Open source communities are built on people volunteering time and knowledge to something they want to support. This isn’t always without friction. Sometimes users of contributed code react poorly to bugs, to delayed launches, to answers they didn’t like, and so on. As someone who has given my fair share of time to open source projects over the years, I know how hard it can be not getting any appreciation for your work.
Time spent doing something so that others can enjoy it, is fragile.
Yes, the word is fragile. Because if people keep thinking the worst of you, thinking that you’re not doing the best you can given the circumstances, then you get fed up. Actually, you get angry, annoyed, sad, and then you get fed up.
Why spend your free time giving something to others when they don’t appreciate you?
Let’s put it this way, how many of you have ever said thanks to an open source contributor?
I hope that’s quite a few hands raised there, good for you. Now, how often do you express this gratitude? How often does the figurehead, the big name behind the open source project you use, how often does the figurehead get the thanks, and everybody else gets nothing?
Far too often, I’d wager. In part because it is hard to say thanks to people who aren’t as public as said figurehead, but also because most of us doesn’t think to do it. It’s not out of spite, it just doesn’t pop up there, in our heads. Saying thanks.
It’s easy enough to complain though.
Take any comment area, any forum, any social networks, and you’ll have people complaining. They’re complaining about their cellular providers, about public transportation being late, about all the chores they’ve got to do, and they’re complaining about that open source project who isn’t out just yet.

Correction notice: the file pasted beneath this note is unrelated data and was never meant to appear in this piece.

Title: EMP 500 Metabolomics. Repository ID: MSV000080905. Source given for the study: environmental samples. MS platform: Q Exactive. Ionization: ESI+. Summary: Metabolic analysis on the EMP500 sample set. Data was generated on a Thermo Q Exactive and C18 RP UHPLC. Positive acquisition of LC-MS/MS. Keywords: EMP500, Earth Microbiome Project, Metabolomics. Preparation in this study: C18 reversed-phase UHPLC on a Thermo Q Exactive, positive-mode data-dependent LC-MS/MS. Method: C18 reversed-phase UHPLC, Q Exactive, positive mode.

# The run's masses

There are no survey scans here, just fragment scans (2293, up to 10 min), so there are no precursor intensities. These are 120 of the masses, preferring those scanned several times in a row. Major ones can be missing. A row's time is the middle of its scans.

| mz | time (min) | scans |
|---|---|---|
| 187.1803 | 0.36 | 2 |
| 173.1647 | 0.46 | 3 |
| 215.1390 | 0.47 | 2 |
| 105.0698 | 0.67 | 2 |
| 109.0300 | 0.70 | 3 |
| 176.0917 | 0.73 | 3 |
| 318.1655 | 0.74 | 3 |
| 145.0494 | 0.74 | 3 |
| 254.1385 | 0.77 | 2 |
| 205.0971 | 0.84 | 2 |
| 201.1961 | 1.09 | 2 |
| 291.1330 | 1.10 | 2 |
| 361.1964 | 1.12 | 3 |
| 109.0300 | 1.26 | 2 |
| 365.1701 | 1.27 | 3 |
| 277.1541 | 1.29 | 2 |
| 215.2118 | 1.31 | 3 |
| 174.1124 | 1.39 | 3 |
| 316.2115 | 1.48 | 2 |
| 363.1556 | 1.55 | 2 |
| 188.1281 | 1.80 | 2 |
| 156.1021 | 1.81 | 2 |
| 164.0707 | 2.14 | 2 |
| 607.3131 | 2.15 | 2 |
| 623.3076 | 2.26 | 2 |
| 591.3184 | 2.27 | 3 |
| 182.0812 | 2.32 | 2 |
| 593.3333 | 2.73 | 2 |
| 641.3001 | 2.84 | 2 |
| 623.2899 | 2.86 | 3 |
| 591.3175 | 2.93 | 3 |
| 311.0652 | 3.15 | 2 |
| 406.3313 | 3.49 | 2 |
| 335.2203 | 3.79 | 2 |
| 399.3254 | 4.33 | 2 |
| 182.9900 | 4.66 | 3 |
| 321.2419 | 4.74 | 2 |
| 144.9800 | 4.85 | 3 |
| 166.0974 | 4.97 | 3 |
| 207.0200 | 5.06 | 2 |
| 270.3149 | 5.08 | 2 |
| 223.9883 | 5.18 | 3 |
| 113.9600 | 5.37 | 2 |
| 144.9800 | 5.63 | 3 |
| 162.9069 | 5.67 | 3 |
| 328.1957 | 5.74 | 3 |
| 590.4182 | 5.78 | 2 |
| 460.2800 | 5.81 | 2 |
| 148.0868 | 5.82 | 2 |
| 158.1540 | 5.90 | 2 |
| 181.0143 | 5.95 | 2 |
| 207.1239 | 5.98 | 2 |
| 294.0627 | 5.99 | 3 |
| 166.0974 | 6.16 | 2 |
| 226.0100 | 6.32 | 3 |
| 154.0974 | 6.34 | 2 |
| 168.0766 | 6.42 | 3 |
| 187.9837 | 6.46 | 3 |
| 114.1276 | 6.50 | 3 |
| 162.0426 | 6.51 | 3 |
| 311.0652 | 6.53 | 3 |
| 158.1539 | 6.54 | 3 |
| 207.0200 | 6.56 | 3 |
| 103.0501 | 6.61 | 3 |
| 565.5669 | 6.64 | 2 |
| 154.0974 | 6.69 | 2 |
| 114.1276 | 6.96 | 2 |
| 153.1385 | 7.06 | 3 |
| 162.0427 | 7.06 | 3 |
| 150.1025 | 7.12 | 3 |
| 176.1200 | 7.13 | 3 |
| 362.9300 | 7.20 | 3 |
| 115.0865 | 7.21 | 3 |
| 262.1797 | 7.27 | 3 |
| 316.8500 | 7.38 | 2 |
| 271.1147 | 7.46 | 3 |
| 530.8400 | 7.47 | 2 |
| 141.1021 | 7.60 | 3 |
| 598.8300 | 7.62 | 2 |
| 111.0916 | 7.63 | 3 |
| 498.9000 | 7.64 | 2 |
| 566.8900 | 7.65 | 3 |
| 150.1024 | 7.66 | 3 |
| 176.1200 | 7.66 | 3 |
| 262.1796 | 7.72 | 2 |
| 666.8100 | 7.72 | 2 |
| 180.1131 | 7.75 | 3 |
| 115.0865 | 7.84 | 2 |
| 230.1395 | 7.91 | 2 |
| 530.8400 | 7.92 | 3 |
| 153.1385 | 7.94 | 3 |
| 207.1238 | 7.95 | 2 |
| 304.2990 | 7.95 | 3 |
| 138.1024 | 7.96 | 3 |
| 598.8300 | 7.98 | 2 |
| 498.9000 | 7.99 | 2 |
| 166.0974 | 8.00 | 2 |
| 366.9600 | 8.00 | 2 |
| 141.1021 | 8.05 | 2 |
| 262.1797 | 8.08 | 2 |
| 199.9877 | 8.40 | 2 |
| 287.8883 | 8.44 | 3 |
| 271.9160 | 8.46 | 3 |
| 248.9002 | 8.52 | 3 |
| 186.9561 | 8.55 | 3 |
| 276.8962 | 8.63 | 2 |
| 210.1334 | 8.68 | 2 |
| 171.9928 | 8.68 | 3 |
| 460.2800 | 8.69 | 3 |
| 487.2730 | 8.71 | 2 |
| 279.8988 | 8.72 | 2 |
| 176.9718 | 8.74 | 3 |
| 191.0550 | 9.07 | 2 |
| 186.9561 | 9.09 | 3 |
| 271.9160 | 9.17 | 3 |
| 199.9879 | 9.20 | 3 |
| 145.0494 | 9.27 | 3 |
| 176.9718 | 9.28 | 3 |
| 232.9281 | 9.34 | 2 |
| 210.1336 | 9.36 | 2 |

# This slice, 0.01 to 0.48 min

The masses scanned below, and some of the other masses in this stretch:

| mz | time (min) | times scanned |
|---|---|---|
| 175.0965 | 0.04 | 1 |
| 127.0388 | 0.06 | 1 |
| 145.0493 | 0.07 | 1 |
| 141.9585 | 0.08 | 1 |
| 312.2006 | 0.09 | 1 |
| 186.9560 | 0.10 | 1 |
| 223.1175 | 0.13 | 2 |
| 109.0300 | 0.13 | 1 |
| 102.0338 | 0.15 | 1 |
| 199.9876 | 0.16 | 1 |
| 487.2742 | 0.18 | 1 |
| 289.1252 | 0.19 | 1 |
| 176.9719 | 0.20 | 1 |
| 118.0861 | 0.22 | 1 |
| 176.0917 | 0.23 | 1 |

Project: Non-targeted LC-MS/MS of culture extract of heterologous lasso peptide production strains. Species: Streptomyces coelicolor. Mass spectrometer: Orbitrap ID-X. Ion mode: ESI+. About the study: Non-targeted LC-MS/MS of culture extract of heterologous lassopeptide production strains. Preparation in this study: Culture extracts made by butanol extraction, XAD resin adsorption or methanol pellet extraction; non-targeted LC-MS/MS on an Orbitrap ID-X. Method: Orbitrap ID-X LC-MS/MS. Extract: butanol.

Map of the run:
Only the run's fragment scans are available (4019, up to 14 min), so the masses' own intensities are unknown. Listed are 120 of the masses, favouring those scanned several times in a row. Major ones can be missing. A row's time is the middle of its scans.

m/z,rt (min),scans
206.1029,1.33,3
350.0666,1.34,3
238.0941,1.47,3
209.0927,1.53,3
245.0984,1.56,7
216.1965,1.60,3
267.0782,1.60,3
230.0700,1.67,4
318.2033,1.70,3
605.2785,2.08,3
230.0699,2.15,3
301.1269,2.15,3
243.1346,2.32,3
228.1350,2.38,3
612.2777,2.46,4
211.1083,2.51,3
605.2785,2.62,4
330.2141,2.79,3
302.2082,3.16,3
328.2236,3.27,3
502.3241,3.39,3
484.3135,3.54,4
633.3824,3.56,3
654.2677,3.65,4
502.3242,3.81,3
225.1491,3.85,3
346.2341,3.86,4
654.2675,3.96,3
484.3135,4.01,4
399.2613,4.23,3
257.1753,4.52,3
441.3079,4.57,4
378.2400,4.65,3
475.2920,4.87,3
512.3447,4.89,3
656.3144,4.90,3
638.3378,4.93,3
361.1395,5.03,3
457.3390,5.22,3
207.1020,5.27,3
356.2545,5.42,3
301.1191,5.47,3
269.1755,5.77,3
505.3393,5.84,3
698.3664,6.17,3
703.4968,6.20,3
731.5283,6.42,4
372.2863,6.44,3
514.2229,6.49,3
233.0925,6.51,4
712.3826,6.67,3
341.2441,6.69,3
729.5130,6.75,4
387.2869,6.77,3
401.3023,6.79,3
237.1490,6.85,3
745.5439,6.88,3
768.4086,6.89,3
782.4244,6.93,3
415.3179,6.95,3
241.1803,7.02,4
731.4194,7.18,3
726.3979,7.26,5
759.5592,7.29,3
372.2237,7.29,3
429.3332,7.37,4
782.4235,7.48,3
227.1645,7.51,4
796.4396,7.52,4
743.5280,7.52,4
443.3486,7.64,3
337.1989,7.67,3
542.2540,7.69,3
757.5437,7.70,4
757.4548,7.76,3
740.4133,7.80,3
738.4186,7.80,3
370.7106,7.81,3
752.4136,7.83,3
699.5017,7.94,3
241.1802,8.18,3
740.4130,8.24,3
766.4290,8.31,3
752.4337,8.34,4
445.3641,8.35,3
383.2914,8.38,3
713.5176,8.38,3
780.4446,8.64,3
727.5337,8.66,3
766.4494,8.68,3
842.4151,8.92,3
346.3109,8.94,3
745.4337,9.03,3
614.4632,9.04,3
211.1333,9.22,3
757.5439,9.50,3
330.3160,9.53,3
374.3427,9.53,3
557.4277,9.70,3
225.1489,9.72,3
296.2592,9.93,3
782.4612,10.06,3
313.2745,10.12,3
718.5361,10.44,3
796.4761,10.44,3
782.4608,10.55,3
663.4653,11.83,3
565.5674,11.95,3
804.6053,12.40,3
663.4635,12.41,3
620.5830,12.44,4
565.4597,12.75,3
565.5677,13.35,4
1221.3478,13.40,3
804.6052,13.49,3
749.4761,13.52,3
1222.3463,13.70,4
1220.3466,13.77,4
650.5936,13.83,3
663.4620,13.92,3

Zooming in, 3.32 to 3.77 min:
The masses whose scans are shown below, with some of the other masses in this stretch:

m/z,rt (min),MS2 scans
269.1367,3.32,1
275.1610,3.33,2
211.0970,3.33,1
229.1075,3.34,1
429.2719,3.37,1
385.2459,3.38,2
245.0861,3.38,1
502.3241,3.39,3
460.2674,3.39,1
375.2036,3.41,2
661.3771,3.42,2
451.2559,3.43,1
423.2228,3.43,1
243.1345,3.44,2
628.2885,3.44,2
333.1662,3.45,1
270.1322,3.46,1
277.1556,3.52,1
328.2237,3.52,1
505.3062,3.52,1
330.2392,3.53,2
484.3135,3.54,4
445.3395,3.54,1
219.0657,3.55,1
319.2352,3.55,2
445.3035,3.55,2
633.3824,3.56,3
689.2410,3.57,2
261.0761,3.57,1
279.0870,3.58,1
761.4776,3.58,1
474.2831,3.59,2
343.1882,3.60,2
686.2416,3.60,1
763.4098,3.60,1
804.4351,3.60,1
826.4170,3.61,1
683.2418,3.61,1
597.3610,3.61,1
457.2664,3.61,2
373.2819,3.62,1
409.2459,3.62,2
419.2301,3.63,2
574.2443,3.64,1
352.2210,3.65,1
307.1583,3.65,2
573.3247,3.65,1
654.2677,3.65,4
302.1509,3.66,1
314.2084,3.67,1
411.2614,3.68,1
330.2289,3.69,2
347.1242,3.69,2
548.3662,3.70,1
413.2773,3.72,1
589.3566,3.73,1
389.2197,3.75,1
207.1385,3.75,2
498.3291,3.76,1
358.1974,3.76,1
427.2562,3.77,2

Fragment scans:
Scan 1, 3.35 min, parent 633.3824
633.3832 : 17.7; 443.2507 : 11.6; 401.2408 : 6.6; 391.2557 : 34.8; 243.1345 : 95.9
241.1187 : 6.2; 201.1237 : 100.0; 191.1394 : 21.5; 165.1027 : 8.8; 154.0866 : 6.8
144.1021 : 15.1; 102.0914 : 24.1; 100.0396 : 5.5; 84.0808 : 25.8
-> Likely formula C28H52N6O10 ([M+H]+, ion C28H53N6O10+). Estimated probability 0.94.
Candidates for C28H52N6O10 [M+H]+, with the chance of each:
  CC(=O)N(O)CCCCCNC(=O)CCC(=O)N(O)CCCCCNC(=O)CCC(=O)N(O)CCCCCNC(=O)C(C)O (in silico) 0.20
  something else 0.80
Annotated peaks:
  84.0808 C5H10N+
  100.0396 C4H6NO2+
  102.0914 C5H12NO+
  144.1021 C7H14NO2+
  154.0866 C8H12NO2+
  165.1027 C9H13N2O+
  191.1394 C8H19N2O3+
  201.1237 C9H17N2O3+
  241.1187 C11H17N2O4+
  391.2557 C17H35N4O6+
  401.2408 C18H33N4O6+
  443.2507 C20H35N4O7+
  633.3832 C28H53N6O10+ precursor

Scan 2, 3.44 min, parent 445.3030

“Because, you know, they said that it would launch two days ago. Come on, they said it, now I’m pissed off!”
I hate that kind of complaints. They are destructive, not a good combination when time spent by contributors is fragile.
Add money to the mix and it gets even worse. Someone does something for the open source community that requires money, and suddenly it is ten times worse.
“It’s open source, everything should be free!”
I’m sorry, but everything isn’t free. Do you think the stuff you get when you attend that event is free just because it is about open source? Do you think web hosting is free? Do you think all that time taken from work to prepare for whatever it is you’re getting for free is actually free? And do you think that people outside of the open source community you love so much even remotely cares that you think it should be free?
In the end it is a matter of trust.
The members of an open source community need to trust each other. It takes all kinds to make a community, not just a small core group of brilliant minds. No question is too stupid, no problem is too small, no suggestion is too trivial, et cetera.
It really is a matter of trust, because the next time someone isn’t meeting the launch date, everyone need to trust that there’s a good reason for the delay.
The reason is probably that the people involved have to do other things as well. Such as make money, take care of their families, sleep even. Few people get to work with open source projects 24/7, you know. They take it from their free time.
Trust in the fact that the people within the community wants to do good, and say thank you to the ones that do. Don’t whine, don’t complain, and don’t be a pain in the ass. Be constructive, be positive, and if you can’t be that, be quiet.
Otherwise people get angry, annoyed, sad, and fed up.